By far the largest river in the world in terms of water discharge, the Amazon River is home to several unique flora and fauna and little known ancient tribes. The Amazon rainforest has a vital role in the regulation of carbon cycle and global climate. Humans have resided in this South American river for several centuries now (approximately 13,000 years). It was once thought that the tribes dwelling in the Amazon had little contribution to their surroundings but recent research suggests otherwise. In fact, researchers are banking on a new drone technology to know more about these tribes and how their activities improved modern vegetation for the better.
Working hand in hand with Brazil’s National Institute for Space Research, University of Exeter researchers intend to examine the hidden secrets of the massive Amazon rainforest through a remotely piloted aircraft. They want to extract more information about how ancient tribes used the Amazon to their advantage. How did people from thousands of years ago make a difference in the Amazon rainforest? There is currently insufficient data about how complex those ancient societies were, what they did to improve the Amazon landscape and to what extent they made an impact.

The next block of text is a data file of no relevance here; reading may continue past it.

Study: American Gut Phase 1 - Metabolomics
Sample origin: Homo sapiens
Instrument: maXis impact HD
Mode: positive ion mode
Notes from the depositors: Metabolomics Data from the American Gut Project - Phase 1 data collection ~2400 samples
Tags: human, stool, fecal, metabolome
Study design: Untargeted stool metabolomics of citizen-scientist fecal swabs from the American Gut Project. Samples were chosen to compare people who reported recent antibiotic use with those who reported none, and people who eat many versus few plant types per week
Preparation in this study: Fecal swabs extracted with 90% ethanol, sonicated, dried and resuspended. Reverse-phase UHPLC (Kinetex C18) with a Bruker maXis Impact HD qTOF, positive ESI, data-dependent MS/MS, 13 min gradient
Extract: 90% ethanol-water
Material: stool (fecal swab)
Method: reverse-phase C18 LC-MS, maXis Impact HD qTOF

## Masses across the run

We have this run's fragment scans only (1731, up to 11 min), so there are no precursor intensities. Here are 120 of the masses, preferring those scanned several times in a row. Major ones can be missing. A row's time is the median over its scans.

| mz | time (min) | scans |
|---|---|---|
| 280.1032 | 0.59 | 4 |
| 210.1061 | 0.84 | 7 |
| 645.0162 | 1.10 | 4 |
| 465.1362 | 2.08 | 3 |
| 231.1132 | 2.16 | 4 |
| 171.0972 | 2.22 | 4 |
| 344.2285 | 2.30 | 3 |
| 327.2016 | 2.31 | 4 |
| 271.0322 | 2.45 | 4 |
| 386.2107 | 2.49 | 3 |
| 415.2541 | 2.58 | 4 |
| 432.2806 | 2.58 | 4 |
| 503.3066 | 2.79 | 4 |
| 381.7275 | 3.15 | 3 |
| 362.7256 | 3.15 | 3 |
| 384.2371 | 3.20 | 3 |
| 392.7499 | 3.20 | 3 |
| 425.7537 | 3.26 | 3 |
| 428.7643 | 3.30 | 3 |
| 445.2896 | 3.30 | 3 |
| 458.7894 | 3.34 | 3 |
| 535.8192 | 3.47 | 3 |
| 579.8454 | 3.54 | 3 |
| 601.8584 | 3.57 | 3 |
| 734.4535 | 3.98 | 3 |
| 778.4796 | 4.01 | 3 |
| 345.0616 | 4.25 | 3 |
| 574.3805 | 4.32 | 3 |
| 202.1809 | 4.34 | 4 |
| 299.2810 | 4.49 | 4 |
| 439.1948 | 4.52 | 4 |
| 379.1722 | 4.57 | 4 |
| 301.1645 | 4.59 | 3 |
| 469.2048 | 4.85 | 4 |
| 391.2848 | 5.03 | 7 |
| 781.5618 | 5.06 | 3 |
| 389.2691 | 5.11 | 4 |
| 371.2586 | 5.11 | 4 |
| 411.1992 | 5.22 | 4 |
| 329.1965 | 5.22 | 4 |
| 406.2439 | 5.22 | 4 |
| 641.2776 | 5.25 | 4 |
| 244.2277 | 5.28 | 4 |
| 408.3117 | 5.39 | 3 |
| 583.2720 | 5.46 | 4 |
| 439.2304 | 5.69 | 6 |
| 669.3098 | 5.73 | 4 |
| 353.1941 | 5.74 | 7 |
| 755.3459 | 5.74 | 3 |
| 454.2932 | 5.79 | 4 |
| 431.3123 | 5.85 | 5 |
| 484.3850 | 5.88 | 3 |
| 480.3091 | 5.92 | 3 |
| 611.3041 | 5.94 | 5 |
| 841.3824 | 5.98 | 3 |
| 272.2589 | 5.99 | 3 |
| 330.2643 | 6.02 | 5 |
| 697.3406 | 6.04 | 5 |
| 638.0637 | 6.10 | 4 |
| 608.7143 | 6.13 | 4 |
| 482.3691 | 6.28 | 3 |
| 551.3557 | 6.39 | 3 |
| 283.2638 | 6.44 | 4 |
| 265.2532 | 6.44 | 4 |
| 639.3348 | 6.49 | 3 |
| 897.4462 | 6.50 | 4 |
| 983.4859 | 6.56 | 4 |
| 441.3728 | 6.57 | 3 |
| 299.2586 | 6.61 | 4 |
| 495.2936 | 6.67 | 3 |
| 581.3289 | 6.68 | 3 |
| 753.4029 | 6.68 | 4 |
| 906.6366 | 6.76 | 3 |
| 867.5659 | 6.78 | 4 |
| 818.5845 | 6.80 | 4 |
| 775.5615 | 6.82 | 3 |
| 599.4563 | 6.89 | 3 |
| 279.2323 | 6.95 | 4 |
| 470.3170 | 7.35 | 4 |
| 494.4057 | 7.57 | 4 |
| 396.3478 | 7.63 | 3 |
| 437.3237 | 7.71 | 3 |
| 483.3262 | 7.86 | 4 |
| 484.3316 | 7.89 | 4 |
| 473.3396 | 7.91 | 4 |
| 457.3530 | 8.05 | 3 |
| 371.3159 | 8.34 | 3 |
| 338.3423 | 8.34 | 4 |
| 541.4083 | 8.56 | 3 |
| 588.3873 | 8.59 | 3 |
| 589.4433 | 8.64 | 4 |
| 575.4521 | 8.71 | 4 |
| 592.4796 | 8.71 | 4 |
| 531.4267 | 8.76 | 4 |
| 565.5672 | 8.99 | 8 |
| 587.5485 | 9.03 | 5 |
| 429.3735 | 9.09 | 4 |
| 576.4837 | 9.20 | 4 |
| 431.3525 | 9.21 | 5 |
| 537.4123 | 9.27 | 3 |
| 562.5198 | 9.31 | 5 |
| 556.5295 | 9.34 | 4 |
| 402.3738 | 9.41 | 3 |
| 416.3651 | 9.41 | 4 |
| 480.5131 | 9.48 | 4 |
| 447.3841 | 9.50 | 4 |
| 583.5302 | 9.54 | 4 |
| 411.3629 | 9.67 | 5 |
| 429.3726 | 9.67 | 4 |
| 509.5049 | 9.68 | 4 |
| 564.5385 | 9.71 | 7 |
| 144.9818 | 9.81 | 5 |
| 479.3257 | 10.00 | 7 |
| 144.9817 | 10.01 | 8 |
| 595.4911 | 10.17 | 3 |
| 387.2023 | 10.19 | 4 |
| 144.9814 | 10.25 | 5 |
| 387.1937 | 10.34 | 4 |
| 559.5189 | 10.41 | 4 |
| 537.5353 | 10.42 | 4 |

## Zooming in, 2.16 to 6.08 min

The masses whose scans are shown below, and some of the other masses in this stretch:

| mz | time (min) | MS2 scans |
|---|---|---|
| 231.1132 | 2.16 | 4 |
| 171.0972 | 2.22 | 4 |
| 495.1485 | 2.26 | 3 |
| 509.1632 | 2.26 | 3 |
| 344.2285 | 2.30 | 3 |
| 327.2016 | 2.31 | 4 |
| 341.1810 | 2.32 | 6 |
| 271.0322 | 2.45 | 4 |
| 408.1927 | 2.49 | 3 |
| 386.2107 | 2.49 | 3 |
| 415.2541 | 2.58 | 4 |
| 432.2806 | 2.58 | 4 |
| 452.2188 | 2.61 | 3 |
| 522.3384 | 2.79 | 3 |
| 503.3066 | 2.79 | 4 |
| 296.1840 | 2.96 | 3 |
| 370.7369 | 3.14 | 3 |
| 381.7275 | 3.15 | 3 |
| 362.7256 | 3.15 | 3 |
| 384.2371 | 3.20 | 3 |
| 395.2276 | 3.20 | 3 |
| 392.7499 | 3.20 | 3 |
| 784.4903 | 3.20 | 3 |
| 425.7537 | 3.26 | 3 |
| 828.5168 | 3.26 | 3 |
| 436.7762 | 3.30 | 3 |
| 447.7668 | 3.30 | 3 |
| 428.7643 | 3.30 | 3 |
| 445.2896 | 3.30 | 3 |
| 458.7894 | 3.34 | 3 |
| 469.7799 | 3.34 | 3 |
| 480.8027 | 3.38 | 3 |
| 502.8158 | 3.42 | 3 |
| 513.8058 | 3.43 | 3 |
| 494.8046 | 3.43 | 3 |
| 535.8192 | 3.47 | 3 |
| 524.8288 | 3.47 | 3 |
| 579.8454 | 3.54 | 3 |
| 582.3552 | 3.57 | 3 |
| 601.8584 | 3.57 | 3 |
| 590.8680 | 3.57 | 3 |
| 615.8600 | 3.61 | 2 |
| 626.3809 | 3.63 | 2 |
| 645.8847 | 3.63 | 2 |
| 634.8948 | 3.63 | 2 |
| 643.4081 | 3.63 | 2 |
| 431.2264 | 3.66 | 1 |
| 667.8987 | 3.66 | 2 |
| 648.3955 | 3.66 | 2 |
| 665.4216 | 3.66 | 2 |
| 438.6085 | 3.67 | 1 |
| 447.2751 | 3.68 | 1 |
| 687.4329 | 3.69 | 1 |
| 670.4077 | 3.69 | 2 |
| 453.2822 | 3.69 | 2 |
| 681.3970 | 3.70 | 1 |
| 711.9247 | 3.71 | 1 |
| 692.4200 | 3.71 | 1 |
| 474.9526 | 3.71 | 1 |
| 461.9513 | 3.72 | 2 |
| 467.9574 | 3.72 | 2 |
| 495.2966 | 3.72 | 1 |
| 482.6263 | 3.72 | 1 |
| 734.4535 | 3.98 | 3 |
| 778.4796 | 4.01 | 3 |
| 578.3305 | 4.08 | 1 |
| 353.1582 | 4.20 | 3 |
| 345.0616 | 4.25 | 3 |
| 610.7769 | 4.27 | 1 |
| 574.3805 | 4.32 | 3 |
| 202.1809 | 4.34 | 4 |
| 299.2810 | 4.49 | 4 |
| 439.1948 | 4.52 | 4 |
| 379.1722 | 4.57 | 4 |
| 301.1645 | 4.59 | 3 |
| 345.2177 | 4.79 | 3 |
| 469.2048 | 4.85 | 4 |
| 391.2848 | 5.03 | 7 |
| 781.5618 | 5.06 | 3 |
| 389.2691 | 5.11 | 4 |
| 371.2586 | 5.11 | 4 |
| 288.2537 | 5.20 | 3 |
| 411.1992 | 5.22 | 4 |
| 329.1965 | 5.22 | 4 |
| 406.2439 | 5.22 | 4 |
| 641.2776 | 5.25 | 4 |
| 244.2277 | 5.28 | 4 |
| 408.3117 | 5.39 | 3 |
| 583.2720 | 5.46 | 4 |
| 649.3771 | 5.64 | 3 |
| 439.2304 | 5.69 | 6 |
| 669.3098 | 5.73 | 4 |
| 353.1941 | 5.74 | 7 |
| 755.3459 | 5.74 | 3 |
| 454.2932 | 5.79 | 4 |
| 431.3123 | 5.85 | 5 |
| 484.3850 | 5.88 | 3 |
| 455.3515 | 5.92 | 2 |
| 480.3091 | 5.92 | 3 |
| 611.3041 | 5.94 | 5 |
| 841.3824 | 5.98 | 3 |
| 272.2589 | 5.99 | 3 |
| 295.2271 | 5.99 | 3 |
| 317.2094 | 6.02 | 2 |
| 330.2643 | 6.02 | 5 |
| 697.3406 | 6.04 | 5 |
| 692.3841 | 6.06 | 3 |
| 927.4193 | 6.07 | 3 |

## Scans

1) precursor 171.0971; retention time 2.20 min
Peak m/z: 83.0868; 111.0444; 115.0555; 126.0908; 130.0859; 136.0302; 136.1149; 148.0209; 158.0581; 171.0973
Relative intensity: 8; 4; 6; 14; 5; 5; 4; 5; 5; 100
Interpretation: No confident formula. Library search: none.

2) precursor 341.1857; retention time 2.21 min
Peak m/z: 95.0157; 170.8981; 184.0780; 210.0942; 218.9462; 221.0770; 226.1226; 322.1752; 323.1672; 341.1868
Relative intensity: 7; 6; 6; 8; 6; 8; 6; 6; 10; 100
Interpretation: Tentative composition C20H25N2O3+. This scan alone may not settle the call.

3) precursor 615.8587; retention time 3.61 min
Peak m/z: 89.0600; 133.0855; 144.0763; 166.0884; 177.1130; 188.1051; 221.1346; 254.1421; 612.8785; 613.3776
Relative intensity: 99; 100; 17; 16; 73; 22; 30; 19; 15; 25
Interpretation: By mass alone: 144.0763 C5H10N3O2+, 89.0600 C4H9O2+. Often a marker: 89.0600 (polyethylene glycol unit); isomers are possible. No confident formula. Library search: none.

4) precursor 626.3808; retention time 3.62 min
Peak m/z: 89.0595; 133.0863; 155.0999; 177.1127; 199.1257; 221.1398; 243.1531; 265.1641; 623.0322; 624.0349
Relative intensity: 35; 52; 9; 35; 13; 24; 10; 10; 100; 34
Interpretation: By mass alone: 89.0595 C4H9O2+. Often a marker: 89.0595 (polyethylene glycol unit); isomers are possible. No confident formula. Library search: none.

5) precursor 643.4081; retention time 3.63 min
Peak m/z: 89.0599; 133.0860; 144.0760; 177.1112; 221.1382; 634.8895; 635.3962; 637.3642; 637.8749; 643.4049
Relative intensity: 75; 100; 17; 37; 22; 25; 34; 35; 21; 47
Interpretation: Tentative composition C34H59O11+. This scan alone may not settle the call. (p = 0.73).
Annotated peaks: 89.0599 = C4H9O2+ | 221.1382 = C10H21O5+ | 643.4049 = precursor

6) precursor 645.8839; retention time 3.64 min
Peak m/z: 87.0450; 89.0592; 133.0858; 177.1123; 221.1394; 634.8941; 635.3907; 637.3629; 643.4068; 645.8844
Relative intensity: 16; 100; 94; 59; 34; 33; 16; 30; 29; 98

How drone technology will uncover secrets of Amazon tribes ?
Using the new drone technology, it is hoped that the project will reveal the degree of contribution made by the tribes. The high quality fixed-wing drone with remote piloting features will fly around the Amazon basin beginning October 2016. Researchers partnered with experts in the aerospace industry, esteemed engineers and highly qualified technicians to arrive at the world’s first batch of fixed-wing drones. These drones are not only made from quality materials. They also come with a survey grade laser device that will scan the landscape and provide 3-D data and imaging solutions. The 3-D data collection feature is capable of showing the extent of the changes the past humans did to Amazon’s landscape.
Brazil’s thick rainforest has lush vegetation that tends to conceal salient portions of its landscape. 3D imaging will cut through this obscurity and help archaeologists find the most ideal areas to dig. This task would have been difficult to carry out without the new drone technology.
The drones can fly for a long time. They will be collecting data and flying a large expanse of not more than 60 square kilometers within two hours and thirty minutes. Aside from surveying the landscape through its quality laser scanner, the drone will also gather data that will help researchers find information on how to use the rainforest in a sustainable manner.
Drone flights will take off this October though many of the units have already been built and tested way back 2015 through the joint effort of University of Exeter’s remote sensing experts, the manufacturers of RPA XMobots and Brazilian National Institute for Space Research top researchers. The test flights were successful so far. The first Amazon drone exploration will hopefully find the same level of success.
The researchers said they are looking forward to release their new drone technology to know more about ancient people’s way of life.